TV and radio are pretty much useless if I'm looking for a show dedicated to books. These days, if I want to listen to a book review or an author interview, podcasts are what I'm looking for. Oh sure, I could catch an interview with Danielle Steele on The Today Show, or some pseudo-celeb hocking their barely legible memoir on Good Morning America--assuming I could be bothered to watch such dreck. But if you're a genre mutt like me, TV is useless, and the likes of NPR and CBC Radio aren't going to be much help, either. Nope, you're going to have to do some digging on Google or iTunes and find some podcasts.
I hopped on the podcast bandwagon around '08-'09, when I stumbled across a link to a podcast interview with Jack Ketchum. Dread Media, hosted by Desmond Reddick, is still going strong with interviews and reviews of all things horror in books and film. Since discovering the podcast years ago, Desmond and his growing squad of minions have offered up interviews with both iconic names in horror, as well as up-and-comers, plus pointed me towards some really good movies and novels I might not have discovered otherwise. One of my favorite recurring segments from the show is the Roadkill Reviews, in which Desmond and Darryl review a movie on the ride home, dissecting the good, the bad, and everything in between, with the hum of car engine as ambient noise in the background. Dread Media is nearing the 300 episode mark and it only seems to get better over time. Here's hoping for 300 more.
Another podcast that I found was one hosted by Blogtalk Radio. It's since moved on to the TMV Cafe, but years ago Blogtalk Radio was a place that was a bit of a go-to in finding author interviews. The Funky Werepig popped up with an interview with Brian Keene. I believe that was the first one I found, anyway. Greg Hall, host and author, is easily the most irreverent and disarming host I've heard on a podcast, inciting bouts of laughter from his guests and listeners. I subscribed to Greg's podcast for the interviews with stalwarts like F. Paul Wilson and Ellen Datlow, to name but a couple, but he also helped me discover other talented storytellers like Kelli Owen, Alethea Kontis, and Rio Youers. I even went out and bought Greg's own novel, At the End of Church Street, when I heard him discussing it on the podcast with his editor Jodi Lee of Belfire Press. He and his loyal piggy-petters provide a gem of a podcast, and there's no better evidence of this than the YouTube interview he did with Joe R. Lansdale that includes a martial arts demonstration. Fan. F**king. Tastic.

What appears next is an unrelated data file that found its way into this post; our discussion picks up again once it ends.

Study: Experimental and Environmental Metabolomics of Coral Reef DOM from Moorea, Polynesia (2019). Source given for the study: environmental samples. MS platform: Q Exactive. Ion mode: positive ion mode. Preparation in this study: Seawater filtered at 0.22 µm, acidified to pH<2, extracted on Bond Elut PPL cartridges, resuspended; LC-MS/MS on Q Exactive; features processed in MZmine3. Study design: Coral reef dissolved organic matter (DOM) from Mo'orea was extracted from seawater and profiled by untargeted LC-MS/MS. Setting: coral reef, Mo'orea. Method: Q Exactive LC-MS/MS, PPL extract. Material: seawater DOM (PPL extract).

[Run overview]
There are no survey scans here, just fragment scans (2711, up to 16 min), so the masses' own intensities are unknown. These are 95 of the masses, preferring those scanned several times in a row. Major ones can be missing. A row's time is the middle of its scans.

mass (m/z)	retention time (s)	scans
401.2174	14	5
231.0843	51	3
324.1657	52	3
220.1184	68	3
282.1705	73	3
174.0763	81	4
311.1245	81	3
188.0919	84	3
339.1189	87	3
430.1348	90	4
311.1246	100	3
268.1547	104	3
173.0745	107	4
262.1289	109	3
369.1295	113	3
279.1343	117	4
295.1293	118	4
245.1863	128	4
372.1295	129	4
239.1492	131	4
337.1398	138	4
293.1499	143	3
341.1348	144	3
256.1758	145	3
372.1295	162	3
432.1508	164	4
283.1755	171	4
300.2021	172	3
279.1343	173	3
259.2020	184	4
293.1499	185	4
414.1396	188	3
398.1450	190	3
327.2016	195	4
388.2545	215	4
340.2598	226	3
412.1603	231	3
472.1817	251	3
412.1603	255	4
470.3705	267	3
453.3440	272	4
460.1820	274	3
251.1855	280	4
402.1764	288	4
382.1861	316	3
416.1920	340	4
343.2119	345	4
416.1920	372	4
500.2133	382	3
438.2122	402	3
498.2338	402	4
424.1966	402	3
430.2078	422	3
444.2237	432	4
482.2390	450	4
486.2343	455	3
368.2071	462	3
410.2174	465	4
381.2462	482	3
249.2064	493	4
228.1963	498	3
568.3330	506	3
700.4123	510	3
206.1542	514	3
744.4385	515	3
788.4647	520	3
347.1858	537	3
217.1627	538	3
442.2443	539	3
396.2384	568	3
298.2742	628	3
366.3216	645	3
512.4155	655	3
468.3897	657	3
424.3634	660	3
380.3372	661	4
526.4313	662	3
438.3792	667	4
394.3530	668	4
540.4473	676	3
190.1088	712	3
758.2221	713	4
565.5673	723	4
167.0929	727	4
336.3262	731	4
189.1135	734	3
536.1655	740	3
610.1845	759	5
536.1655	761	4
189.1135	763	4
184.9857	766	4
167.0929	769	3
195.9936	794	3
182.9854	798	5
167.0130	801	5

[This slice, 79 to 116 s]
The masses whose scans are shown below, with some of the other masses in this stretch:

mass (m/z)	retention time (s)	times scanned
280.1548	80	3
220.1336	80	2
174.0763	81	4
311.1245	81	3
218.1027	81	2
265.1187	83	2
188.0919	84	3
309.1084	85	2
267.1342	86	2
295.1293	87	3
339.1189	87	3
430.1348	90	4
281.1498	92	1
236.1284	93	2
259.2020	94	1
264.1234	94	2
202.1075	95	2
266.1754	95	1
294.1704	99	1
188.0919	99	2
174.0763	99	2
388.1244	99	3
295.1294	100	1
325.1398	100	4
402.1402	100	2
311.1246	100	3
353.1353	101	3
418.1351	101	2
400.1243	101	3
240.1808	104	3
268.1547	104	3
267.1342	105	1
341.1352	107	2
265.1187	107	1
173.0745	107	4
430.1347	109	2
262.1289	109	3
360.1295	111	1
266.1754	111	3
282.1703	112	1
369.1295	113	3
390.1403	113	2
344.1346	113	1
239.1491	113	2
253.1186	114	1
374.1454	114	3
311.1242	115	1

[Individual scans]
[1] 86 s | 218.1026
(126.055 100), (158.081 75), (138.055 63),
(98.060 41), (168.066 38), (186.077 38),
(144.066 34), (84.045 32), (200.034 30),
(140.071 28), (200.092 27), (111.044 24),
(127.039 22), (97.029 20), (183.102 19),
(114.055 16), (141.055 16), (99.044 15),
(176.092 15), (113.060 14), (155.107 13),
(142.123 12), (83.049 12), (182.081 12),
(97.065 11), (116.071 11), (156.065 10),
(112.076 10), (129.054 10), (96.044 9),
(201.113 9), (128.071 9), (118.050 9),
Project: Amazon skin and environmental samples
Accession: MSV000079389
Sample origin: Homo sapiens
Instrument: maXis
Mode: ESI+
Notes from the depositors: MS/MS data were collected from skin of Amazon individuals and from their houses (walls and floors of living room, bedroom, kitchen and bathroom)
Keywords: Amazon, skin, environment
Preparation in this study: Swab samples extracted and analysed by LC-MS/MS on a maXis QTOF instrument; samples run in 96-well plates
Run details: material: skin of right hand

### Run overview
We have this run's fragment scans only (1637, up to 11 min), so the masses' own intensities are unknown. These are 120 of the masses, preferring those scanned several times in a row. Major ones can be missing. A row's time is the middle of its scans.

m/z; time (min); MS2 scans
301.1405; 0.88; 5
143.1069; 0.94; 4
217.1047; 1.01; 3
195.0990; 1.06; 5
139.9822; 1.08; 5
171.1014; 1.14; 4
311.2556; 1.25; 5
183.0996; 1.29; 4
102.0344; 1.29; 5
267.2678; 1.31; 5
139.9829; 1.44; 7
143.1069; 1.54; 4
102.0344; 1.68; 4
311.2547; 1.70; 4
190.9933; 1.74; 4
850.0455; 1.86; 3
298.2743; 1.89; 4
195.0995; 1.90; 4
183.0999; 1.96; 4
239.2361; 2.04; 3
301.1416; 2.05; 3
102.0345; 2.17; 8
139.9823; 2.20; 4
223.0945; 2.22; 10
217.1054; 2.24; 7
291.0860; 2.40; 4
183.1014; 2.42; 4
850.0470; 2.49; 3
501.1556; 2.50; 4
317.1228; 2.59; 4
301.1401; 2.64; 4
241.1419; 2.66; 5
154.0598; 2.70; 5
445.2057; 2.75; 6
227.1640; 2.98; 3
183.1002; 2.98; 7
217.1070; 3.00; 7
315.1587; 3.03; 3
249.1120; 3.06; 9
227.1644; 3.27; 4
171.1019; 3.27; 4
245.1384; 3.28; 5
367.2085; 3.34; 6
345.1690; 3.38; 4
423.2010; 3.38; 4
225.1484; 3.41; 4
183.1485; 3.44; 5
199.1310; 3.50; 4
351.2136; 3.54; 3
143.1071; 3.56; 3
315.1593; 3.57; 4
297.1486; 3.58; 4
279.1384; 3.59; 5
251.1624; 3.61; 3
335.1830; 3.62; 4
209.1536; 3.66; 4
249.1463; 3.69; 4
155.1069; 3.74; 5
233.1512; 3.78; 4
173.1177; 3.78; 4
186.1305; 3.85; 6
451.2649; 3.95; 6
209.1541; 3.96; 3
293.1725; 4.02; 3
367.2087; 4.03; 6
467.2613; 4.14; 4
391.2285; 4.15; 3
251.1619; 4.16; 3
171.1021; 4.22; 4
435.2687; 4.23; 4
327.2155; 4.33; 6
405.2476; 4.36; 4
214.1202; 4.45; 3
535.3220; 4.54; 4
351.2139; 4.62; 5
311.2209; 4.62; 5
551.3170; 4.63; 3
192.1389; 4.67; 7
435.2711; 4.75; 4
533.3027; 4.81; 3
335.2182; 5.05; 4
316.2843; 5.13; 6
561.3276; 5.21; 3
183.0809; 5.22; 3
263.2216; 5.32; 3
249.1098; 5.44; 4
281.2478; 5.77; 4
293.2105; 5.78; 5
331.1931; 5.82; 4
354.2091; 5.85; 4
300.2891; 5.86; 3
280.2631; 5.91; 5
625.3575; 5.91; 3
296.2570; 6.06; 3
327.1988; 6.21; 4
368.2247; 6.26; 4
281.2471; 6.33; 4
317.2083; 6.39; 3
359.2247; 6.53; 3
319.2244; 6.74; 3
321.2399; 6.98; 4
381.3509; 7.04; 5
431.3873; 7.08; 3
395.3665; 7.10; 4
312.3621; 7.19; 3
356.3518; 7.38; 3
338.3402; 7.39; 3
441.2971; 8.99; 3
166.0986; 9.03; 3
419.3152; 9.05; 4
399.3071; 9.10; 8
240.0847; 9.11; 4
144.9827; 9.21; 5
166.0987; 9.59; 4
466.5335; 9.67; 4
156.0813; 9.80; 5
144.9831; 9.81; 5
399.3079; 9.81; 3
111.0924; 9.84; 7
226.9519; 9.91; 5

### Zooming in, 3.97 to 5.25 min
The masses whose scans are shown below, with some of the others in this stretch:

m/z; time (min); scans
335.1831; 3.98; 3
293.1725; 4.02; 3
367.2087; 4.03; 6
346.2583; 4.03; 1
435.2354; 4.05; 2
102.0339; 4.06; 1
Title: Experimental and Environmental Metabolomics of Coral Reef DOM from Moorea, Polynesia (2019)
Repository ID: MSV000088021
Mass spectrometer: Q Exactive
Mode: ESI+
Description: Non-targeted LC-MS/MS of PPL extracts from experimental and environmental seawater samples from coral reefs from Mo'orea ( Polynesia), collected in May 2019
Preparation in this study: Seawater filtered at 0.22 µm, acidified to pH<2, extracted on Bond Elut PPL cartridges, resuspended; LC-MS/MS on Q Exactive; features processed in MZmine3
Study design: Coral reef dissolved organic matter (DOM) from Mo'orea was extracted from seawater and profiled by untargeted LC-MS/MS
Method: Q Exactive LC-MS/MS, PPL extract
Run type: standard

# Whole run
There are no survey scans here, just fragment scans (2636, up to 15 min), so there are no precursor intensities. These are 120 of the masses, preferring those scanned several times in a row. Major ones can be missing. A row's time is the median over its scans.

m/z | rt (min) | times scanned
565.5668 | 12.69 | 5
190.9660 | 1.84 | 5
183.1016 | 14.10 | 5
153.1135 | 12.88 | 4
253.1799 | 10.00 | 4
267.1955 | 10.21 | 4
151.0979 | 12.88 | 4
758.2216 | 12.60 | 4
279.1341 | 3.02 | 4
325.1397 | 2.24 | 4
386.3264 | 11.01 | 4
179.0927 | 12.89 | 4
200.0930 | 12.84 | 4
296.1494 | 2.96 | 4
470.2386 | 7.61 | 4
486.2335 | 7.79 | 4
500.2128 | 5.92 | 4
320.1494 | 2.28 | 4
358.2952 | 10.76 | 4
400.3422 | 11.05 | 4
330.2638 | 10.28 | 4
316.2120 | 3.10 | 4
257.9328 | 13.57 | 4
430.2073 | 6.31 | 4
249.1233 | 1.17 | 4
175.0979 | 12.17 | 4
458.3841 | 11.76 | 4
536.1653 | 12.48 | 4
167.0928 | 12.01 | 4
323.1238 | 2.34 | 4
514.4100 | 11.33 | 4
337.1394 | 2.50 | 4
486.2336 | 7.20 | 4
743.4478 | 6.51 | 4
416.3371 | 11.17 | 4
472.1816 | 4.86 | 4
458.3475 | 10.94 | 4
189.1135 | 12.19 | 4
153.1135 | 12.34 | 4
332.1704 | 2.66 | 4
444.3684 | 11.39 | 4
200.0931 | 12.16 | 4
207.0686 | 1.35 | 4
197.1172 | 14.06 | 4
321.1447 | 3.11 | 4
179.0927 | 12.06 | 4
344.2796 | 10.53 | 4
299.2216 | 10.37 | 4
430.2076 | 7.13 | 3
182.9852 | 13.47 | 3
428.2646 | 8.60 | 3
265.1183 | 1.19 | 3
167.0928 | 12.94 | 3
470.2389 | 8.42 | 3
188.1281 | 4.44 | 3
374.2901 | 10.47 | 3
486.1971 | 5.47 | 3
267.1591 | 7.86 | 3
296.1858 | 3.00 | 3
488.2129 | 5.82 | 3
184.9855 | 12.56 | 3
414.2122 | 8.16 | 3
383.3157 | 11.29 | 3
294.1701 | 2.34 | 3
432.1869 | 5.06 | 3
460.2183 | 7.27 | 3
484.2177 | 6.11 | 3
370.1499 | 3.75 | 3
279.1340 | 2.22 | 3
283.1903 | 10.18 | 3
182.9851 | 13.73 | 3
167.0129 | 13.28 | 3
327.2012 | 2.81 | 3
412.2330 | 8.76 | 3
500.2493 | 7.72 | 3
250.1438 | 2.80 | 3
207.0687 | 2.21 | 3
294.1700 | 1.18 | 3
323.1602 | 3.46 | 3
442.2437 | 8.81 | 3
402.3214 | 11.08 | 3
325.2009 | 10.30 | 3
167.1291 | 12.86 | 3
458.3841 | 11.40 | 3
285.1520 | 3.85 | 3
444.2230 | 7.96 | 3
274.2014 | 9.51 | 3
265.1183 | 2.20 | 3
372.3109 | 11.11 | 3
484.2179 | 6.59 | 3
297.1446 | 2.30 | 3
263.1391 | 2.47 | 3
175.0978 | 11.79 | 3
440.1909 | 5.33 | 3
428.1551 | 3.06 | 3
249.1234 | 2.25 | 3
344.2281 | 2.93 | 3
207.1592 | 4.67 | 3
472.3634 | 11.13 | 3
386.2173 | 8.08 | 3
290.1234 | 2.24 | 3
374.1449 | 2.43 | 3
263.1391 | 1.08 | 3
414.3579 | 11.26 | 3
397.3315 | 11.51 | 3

Then there is the Pod of Horror. The most sporadic show of the three I'm mentioning here, but when an episode does get posted, it is an automatic download for me, and a welcome treat to my ears every single time. Mark Justice has that slick radio-styled voice that ought to be the envy of any podcaster, and his back-and-forth with Horrorworld's Nancy Kalanta is always entertaining, not to mention informative with Nancy's rundowns of what's new in horror publishing. The interviews are always great, whether Mark's talking to NYT Bestselling authors or debut authors trying to break out on the horror scene. Plus, there's the reviews of books and movies from assorted folks, and a fun trivia contest at the end of the podcast to cap things off. Like I mentioned before, it's sporadic and there hasn't been an episode since #69 in November, but as soon #70 goes live I'll be one of the first to download it.
These are three of the earliest podcasts I started listening to regularly, but over the last few years I've subscribed to several dedicated to genre fiction in its many splendid forms. But I'll blog about those some other time. For now, I'll just recommend these three to my fellow horror hounds.